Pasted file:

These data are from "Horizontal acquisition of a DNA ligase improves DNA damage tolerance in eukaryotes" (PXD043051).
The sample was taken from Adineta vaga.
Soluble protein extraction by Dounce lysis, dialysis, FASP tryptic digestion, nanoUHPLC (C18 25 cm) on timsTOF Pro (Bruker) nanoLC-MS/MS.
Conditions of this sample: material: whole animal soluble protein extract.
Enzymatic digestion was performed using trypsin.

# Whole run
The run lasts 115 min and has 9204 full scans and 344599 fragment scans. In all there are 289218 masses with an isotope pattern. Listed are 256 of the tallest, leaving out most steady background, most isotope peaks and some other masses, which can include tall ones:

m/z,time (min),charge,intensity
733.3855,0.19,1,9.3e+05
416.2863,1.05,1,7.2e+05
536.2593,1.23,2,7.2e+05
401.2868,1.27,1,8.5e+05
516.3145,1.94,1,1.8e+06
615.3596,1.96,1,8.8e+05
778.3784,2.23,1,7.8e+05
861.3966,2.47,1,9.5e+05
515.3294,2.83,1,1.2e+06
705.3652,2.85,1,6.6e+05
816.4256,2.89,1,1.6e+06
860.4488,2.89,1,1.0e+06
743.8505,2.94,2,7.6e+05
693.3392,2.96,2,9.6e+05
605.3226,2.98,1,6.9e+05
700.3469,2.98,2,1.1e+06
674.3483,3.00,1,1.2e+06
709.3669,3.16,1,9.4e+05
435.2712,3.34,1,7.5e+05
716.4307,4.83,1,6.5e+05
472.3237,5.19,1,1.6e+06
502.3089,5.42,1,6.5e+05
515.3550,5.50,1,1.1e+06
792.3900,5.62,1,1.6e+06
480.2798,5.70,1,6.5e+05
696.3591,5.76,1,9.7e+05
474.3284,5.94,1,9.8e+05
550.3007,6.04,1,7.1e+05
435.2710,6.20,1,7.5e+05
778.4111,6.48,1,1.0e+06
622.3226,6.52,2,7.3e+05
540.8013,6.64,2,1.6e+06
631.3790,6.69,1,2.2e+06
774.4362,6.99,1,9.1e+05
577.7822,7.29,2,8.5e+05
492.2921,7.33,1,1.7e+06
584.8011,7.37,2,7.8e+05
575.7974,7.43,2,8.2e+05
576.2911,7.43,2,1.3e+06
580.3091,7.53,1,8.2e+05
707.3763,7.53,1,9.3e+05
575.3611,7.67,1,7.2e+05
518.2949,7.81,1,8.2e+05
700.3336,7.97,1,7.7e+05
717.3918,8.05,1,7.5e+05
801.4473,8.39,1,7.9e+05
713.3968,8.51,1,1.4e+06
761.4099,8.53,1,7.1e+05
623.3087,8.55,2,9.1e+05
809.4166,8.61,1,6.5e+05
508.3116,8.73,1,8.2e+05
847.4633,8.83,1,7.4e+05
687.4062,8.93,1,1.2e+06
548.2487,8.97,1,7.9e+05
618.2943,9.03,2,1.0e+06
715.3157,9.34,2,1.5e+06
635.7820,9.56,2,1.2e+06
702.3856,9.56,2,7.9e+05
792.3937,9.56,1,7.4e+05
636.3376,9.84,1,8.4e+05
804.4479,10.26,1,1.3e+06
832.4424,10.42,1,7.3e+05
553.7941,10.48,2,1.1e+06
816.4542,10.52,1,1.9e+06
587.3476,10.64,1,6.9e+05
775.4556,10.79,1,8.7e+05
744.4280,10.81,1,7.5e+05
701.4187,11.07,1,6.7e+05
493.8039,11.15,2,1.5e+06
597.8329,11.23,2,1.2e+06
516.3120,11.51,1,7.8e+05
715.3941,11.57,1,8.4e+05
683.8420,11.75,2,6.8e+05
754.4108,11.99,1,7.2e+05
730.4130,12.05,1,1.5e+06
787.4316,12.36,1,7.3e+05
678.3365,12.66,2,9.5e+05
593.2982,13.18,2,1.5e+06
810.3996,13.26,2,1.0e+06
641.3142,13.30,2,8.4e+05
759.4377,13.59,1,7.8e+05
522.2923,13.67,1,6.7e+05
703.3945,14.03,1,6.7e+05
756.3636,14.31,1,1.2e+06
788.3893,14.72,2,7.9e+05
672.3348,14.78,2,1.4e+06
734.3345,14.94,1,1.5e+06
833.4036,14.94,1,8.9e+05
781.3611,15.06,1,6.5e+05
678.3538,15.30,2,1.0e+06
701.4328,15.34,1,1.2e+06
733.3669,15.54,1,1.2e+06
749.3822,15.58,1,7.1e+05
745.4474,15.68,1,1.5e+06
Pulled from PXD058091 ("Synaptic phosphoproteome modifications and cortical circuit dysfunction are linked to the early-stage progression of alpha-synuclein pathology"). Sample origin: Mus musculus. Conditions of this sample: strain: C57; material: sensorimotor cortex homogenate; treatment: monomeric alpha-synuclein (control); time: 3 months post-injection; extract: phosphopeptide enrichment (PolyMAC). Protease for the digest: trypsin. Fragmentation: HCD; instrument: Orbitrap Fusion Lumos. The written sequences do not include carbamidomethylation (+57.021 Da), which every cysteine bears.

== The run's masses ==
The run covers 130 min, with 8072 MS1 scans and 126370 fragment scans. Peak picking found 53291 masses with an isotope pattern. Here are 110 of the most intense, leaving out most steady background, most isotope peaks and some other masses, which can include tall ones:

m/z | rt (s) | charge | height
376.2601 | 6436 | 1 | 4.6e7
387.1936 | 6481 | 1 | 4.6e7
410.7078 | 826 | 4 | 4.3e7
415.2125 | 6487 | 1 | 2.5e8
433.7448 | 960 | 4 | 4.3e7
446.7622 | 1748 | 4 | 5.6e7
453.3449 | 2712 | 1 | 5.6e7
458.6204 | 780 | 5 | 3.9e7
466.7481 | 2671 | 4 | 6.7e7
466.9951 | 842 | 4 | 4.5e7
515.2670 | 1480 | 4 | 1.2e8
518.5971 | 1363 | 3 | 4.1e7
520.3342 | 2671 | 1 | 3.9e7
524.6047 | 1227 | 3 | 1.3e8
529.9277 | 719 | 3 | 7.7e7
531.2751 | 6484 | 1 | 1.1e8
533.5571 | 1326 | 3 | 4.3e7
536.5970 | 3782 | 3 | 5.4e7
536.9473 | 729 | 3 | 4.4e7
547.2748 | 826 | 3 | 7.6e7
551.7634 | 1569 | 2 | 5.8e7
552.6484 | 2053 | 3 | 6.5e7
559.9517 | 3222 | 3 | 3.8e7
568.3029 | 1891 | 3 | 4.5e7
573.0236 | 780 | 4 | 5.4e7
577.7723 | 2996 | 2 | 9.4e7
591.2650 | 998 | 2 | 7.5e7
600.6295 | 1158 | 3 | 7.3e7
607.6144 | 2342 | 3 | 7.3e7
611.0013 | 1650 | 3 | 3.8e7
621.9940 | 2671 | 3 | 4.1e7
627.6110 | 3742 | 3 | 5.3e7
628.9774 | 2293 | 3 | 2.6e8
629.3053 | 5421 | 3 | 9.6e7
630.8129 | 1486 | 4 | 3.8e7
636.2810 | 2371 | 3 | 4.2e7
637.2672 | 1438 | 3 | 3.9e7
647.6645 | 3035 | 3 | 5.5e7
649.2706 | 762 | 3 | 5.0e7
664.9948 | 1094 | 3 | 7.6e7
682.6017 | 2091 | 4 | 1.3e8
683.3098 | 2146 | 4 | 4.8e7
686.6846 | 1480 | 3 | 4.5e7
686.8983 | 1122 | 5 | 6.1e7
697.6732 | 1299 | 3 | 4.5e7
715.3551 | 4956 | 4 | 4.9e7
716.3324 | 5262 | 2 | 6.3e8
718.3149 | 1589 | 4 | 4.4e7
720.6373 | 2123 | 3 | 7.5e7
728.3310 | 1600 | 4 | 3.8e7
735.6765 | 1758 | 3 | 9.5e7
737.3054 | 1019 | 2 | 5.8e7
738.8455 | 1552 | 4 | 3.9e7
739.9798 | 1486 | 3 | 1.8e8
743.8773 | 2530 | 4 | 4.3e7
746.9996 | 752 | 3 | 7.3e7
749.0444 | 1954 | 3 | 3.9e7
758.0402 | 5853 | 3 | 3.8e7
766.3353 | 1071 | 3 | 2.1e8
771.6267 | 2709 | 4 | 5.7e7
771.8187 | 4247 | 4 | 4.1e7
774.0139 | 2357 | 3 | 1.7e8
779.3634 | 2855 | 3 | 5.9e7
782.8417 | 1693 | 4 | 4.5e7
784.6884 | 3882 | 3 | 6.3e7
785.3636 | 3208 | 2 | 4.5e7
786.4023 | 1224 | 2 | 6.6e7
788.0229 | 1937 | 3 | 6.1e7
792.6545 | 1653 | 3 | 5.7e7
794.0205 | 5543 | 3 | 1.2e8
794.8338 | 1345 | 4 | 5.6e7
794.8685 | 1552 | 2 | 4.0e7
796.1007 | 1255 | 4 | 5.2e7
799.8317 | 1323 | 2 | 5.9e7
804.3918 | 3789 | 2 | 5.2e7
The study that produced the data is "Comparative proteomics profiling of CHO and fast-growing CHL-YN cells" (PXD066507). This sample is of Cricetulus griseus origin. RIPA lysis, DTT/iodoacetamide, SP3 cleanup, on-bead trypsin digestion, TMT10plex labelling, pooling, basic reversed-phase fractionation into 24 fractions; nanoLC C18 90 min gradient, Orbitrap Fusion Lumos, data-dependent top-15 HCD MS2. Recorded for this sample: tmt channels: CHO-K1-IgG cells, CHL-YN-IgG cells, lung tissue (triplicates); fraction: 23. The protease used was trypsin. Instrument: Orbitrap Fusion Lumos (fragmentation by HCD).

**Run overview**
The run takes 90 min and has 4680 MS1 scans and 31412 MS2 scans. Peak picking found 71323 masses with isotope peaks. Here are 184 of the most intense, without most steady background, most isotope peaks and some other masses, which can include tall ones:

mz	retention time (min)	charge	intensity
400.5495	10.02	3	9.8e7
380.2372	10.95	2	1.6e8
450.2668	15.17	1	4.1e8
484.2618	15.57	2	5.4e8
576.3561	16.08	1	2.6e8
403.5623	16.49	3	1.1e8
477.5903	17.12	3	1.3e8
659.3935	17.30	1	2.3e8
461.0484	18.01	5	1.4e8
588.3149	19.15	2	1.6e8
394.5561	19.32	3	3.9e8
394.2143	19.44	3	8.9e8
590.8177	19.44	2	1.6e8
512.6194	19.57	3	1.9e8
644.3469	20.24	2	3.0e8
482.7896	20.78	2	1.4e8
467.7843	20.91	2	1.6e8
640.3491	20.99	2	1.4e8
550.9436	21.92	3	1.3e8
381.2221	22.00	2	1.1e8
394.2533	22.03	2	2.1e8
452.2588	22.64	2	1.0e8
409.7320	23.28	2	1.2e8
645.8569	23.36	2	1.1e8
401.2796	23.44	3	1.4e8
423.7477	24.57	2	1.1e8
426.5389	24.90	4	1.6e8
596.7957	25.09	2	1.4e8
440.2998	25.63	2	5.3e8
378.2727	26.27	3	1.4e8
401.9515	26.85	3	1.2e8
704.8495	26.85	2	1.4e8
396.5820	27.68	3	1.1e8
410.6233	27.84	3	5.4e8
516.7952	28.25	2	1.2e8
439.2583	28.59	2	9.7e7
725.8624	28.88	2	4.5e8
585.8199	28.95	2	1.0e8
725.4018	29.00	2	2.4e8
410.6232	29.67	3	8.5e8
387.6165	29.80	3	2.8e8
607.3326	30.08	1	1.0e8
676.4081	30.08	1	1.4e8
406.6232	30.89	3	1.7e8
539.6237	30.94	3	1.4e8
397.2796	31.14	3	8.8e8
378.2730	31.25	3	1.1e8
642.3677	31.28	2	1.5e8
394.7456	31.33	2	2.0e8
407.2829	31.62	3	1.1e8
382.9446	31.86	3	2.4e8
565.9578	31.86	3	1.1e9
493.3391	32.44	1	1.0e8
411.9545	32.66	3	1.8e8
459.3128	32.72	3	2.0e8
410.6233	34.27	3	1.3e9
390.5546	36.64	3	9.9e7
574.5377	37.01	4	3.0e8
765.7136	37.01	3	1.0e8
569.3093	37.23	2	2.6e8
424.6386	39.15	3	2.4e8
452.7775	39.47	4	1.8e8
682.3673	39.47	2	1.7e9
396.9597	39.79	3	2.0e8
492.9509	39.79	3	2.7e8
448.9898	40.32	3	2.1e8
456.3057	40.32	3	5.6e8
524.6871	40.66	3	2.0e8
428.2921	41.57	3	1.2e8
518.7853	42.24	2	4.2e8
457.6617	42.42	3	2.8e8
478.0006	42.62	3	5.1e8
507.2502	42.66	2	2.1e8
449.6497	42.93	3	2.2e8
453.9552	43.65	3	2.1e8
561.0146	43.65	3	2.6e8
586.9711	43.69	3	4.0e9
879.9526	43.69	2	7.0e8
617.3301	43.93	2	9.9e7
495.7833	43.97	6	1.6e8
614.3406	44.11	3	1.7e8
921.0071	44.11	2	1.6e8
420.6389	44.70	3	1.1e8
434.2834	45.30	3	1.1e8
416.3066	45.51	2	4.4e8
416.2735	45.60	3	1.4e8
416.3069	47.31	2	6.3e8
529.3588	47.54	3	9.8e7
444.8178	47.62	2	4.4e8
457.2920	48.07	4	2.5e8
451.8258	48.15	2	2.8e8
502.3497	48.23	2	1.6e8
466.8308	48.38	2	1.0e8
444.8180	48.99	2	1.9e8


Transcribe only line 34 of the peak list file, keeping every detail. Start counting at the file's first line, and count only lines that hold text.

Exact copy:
696.3591,5.76,1,9.7e+05